When acquiring assets for your business you have the choice of a number of loan products to finance the purchase. We offer the full range of commercial finance facilities through our lenders which include both banks and non-bank lenders.
But it is up to the business to advise their finance broker or lender which particular loan product they are seeking. That decision is best made in consultation with your accountant as the choice of finance depends on the accounting method you use and your financial goals. Specifically, how your business treats the different aspects of taxation.
The main types of finance products for business include:
The most commonly used are leasing and Chattel Mortgage. All finance types can be used for the purchase of a wide range of commercial assets including cars, heavy vehicle finance, all types of truck finance, plant and machinery and an extensive selection of equipment financing
across all industry sectors.
The treatment of tax is determined by the type of loan not the type of asset being purchased.
Commercial finance facilities feature differing treatments of taxation in respect to tax deductions, asset depreciation and GST. Read more
GST: Application and Claiming
There are a number of varying aspects in regard to the treatment of GST with finance products.
- Which elements of the loan attract GST.
- Which party to the finance deal – lender or borrower – pays and claims the GST and at what time.
Across the full range of finance facilities, interest on loans does not attract GST.
Leasing and Rent to Own and GST
With these loan products, the lender is acquiring the asset and leasing/renting it back to the borrower. Therefore the lender is responsible for paying the GST applicable to the initial purchase price and claiming this on the relevant BAS return.
The lender is then effectively issuing the borrower with an invoice for monthly payments. Therefore the lender applies GST to these payments. The borrower pays the GST when making their rental/lease payment and can claim it on the relevant BAS return.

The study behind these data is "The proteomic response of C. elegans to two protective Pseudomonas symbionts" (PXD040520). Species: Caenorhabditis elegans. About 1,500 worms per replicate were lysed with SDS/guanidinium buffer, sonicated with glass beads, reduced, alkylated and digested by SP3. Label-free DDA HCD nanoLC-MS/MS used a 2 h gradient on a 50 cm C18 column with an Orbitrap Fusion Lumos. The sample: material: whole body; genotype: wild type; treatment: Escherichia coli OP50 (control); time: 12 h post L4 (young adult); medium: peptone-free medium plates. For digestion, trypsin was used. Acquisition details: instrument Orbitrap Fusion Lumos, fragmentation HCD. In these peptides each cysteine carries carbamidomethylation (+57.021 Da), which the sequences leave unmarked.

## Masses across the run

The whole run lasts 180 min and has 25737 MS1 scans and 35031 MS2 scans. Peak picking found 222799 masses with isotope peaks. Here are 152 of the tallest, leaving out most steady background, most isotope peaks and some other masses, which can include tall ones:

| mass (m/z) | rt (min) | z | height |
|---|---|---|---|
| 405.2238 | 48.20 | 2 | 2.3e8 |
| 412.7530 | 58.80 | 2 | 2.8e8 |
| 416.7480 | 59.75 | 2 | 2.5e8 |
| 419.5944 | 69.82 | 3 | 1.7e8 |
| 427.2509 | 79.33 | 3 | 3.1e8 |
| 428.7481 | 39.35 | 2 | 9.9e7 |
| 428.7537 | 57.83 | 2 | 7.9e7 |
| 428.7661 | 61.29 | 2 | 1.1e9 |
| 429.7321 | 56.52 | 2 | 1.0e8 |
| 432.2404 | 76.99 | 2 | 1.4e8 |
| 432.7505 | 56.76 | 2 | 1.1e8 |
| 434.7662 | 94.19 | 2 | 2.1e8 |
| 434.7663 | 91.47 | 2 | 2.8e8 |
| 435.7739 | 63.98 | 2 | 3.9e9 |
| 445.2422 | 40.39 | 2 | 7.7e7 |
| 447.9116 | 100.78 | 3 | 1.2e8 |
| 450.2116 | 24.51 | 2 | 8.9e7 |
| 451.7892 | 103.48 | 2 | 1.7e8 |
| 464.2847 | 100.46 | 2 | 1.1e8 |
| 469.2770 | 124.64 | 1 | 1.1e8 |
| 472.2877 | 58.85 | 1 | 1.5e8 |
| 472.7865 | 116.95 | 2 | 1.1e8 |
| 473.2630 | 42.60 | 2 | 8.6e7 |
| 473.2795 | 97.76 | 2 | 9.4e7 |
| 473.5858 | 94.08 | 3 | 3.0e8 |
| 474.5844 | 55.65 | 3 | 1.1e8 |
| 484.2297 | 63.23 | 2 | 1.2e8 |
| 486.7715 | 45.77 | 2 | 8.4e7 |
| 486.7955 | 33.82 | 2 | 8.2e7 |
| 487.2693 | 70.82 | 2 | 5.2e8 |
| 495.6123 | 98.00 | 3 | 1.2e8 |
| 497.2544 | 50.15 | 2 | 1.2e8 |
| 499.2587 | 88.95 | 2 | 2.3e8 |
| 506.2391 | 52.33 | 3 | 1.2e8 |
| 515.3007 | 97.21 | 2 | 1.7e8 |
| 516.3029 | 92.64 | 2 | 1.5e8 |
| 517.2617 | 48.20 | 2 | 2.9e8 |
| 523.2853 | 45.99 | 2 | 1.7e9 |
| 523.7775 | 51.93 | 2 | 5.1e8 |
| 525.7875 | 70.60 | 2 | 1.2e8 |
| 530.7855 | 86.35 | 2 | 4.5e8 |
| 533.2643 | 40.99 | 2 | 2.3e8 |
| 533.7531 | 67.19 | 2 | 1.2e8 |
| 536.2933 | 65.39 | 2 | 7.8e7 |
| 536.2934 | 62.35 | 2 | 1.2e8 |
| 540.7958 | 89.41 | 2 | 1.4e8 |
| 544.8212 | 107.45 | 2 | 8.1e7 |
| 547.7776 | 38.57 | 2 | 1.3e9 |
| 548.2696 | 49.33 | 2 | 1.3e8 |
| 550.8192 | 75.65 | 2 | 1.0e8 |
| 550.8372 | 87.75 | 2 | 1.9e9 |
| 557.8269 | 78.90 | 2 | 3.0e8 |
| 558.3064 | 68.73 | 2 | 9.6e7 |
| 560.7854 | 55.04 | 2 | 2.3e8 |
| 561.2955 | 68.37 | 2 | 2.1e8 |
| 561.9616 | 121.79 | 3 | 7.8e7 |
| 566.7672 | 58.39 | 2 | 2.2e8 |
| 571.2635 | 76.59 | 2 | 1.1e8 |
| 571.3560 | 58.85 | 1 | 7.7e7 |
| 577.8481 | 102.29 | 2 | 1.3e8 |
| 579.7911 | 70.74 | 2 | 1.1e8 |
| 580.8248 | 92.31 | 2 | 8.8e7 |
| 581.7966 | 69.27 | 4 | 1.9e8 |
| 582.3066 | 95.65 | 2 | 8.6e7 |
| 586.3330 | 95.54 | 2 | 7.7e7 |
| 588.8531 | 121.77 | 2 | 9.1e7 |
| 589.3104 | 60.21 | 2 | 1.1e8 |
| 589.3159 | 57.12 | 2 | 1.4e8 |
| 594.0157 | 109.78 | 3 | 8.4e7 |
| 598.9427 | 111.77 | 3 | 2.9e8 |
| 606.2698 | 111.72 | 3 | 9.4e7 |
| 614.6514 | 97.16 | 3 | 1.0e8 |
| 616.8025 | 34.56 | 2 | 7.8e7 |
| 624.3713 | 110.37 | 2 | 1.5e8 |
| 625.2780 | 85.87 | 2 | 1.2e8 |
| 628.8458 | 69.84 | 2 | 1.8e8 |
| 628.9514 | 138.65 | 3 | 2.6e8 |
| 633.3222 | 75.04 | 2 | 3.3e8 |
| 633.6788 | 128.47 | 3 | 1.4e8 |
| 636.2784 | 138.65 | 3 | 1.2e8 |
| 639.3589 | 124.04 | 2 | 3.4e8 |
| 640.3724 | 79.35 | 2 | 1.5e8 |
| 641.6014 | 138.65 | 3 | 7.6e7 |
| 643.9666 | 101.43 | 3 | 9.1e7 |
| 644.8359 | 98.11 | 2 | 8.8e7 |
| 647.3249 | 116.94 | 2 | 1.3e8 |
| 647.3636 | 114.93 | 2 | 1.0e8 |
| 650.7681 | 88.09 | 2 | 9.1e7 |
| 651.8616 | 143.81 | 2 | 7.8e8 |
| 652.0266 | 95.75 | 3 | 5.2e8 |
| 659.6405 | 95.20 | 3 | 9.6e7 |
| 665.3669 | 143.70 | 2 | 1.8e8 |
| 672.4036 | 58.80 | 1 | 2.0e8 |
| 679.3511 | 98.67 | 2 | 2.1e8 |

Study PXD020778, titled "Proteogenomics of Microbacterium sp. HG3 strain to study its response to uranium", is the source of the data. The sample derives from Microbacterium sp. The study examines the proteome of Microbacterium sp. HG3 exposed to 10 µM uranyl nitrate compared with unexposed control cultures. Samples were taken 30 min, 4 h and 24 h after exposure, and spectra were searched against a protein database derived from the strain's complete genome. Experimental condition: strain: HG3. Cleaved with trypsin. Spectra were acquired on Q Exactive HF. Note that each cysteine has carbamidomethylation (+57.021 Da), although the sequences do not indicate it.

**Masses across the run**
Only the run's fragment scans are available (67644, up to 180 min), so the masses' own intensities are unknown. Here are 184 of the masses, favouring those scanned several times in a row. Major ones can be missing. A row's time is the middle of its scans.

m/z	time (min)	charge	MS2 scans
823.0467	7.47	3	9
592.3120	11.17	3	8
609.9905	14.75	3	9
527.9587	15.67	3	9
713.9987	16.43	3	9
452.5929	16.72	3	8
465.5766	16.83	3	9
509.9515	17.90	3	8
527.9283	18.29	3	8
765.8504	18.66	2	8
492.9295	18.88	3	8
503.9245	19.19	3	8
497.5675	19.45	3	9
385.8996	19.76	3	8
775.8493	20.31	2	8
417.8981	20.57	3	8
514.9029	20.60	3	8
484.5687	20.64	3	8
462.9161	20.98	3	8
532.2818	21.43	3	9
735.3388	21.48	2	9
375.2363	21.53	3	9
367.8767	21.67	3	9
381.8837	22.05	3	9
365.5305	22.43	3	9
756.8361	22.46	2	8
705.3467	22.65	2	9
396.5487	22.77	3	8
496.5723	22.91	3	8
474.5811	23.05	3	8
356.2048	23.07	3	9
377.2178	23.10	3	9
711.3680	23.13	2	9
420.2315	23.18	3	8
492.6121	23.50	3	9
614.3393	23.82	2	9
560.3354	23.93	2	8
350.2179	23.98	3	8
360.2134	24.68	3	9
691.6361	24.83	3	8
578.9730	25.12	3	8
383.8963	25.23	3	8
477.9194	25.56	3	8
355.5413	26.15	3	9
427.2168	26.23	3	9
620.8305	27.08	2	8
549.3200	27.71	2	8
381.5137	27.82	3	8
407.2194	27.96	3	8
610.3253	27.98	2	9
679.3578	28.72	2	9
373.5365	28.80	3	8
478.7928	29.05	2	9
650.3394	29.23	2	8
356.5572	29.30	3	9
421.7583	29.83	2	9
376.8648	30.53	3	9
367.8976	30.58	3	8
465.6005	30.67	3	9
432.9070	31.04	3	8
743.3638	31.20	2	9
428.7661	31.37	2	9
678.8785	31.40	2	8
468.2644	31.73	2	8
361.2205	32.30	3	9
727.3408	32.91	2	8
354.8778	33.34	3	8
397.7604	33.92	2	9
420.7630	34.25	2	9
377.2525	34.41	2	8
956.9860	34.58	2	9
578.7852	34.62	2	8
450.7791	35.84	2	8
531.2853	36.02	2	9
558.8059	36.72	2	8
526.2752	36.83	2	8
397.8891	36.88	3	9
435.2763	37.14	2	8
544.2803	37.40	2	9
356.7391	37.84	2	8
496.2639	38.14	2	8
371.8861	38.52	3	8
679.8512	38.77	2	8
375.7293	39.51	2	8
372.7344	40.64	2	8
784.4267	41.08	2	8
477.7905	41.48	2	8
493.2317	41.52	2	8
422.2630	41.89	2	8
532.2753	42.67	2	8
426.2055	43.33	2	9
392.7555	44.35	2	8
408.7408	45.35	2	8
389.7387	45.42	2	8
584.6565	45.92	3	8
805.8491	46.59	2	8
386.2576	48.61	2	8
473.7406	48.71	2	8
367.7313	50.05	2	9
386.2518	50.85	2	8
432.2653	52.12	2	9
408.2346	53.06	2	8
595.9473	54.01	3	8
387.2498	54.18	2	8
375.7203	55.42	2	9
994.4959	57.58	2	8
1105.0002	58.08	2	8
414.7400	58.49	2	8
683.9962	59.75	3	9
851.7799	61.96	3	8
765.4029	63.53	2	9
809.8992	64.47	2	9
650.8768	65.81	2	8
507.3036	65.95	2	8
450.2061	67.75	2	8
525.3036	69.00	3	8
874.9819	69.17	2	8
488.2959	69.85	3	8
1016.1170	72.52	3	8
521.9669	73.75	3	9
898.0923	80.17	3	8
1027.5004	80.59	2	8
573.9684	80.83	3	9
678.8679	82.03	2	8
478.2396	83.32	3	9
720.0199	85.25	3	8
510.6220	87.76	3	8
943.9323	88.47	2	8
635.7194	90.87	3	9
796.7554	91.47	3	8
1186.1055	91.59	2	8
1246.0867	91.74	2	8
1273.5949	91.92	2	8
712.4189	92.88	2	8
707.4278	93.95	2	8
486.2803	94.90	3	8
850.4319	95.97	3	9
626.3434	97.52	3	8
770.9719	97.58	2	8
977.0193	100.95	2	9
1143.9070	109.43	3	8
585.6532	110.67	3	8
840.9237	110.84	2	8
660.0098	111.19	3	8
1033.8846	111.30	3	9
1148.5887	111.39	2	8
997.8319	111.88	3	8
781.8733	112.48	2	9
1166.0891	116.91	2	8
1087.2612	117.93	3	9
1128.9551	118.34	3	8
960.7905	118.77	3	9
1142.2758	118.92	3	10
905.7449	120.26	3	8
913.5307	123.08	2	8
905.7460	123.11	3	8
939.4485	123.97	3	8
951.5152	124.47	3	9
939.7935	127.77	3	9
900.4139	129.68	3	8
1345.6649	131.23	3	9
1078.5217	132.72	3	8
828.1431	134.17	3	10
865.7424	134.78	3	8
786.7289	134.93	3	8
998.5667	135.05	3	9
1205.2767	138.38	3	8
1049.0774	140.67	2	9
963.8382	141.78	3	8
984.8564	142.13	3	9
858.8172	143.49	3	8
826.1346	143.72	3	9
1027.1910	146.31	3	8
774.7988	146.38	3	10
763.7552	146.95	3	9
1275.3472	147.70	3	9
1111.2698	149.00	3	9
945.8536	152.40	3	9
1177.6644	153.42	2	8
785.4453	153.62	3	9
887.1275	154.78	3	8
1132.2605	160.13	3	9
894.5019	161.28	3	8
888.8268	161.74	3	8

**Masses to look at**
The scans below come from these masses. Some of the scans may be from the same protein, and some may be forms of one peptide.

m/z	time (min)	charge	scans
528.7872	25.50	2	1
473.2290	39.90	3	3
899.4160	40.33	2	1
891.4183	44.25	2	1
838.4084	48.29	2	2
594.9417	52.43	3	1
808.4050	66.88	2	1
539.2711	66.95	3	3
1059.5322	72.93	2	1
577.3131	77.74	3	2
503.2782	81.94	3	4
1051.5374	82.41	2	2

GST would also be applied to any residual or buyback monies paid when the loan is finalised.
CHP and Chattel Mortgage and GST
When using these finance facilities, the borrower is actually purchasing the asset and the lender using the asset as security over the loan. In these instances, the borrower pays the GST on the price at the time of purchase. This of course is actually rolled into the loan amount. The borrower can then claim that GST paid on the next BAS return after the purchase is finalised. Find out more here
As the full amount of GST on that asset has been paid and claimed at the time of purchase, there is no GST applied to the monthly repayments.
The interest portion of all loans is fully deductible for all types of finance – Chattel Mortgage, CHP, Leasing and Rent to Own. However, the remaining portion of the monthly repayment that is repaying the capital, is not fully deductible for all types of loans.
- Leasing and Rent to Own: the leasing or rental payments are considered as an operating expense under these finance facilities and as such are a legitimate tax deduction in most cases.
- CHP and Chattel Mortgage: only the interest is tax deductible with these types of loans. The balloon and the repayments are not fully deductible.
Asset depreciation is another form of tax deduction. It is applied to individual assets according to ATO rulings at the end of the financial year when the company’s annual accounts and tax return is prepared.
The usual process is for an asset to be ‘depreciated’ as a percentage of the purchase price or value each year. The amount of this depreciation is then applied as a tax deduction for the business. Over time, the full value of the asset may be depreciated. If an asset is sold it is no longer subject to depreciation by that business.
In order for an asset to be subject to depreciation, it must appear on the company’s balance sheet. With leasing and rent to own, the asset does not appear on the borrower’s balance sheet. So these types of finance are not subject to depreciation.
The asset is entered on the balance sheet of the borrowing company when purchased with Chattel Mortgage or CHP. Under this type of finance, the asset can be depreciated according to ATO rulings. The depreciated value is then treated as a tax deduction.
The treatment of the different elements of a loan varies according to loan type. However, the borrower may realise a benefit in regard to both GST and tax deductibility with all types of finance. But when that benefit is realised differs. The business finance
type selected is very much determined by the accounting method implemented by the business.
Sourcing a loan requires consideration of a number of issues including the taxation implications or more specifically the tax benefits. Having a discussion around these issues with your accountant is highly recommended.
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DISCLAIMER: THE OBJECTIVE OF PROVIDING THE INFORMATION IN THIS ARTICLE IS NOT TO PROVIDE FINANCIAL ADVICE BUT TO PRESENT GENERAL INFORMATION AND DETAILS ON GOVERNMENT POLICIES, FINANCE PRODUCTS, GOODS AND SERVICES AND OTHER TOPICS. NO LIABILITY IS ACCEPTED IN REGARD TO ERRORS IN THE PROVISION OR INTERPRETATION OF SAID INFORMATION. INDIVIDUALS SHOULD CONSULT WITH FINANCIAL ADVISORS IN REGARD TO SPECIFIC DECISIONS AROUND THEIR FINANCE.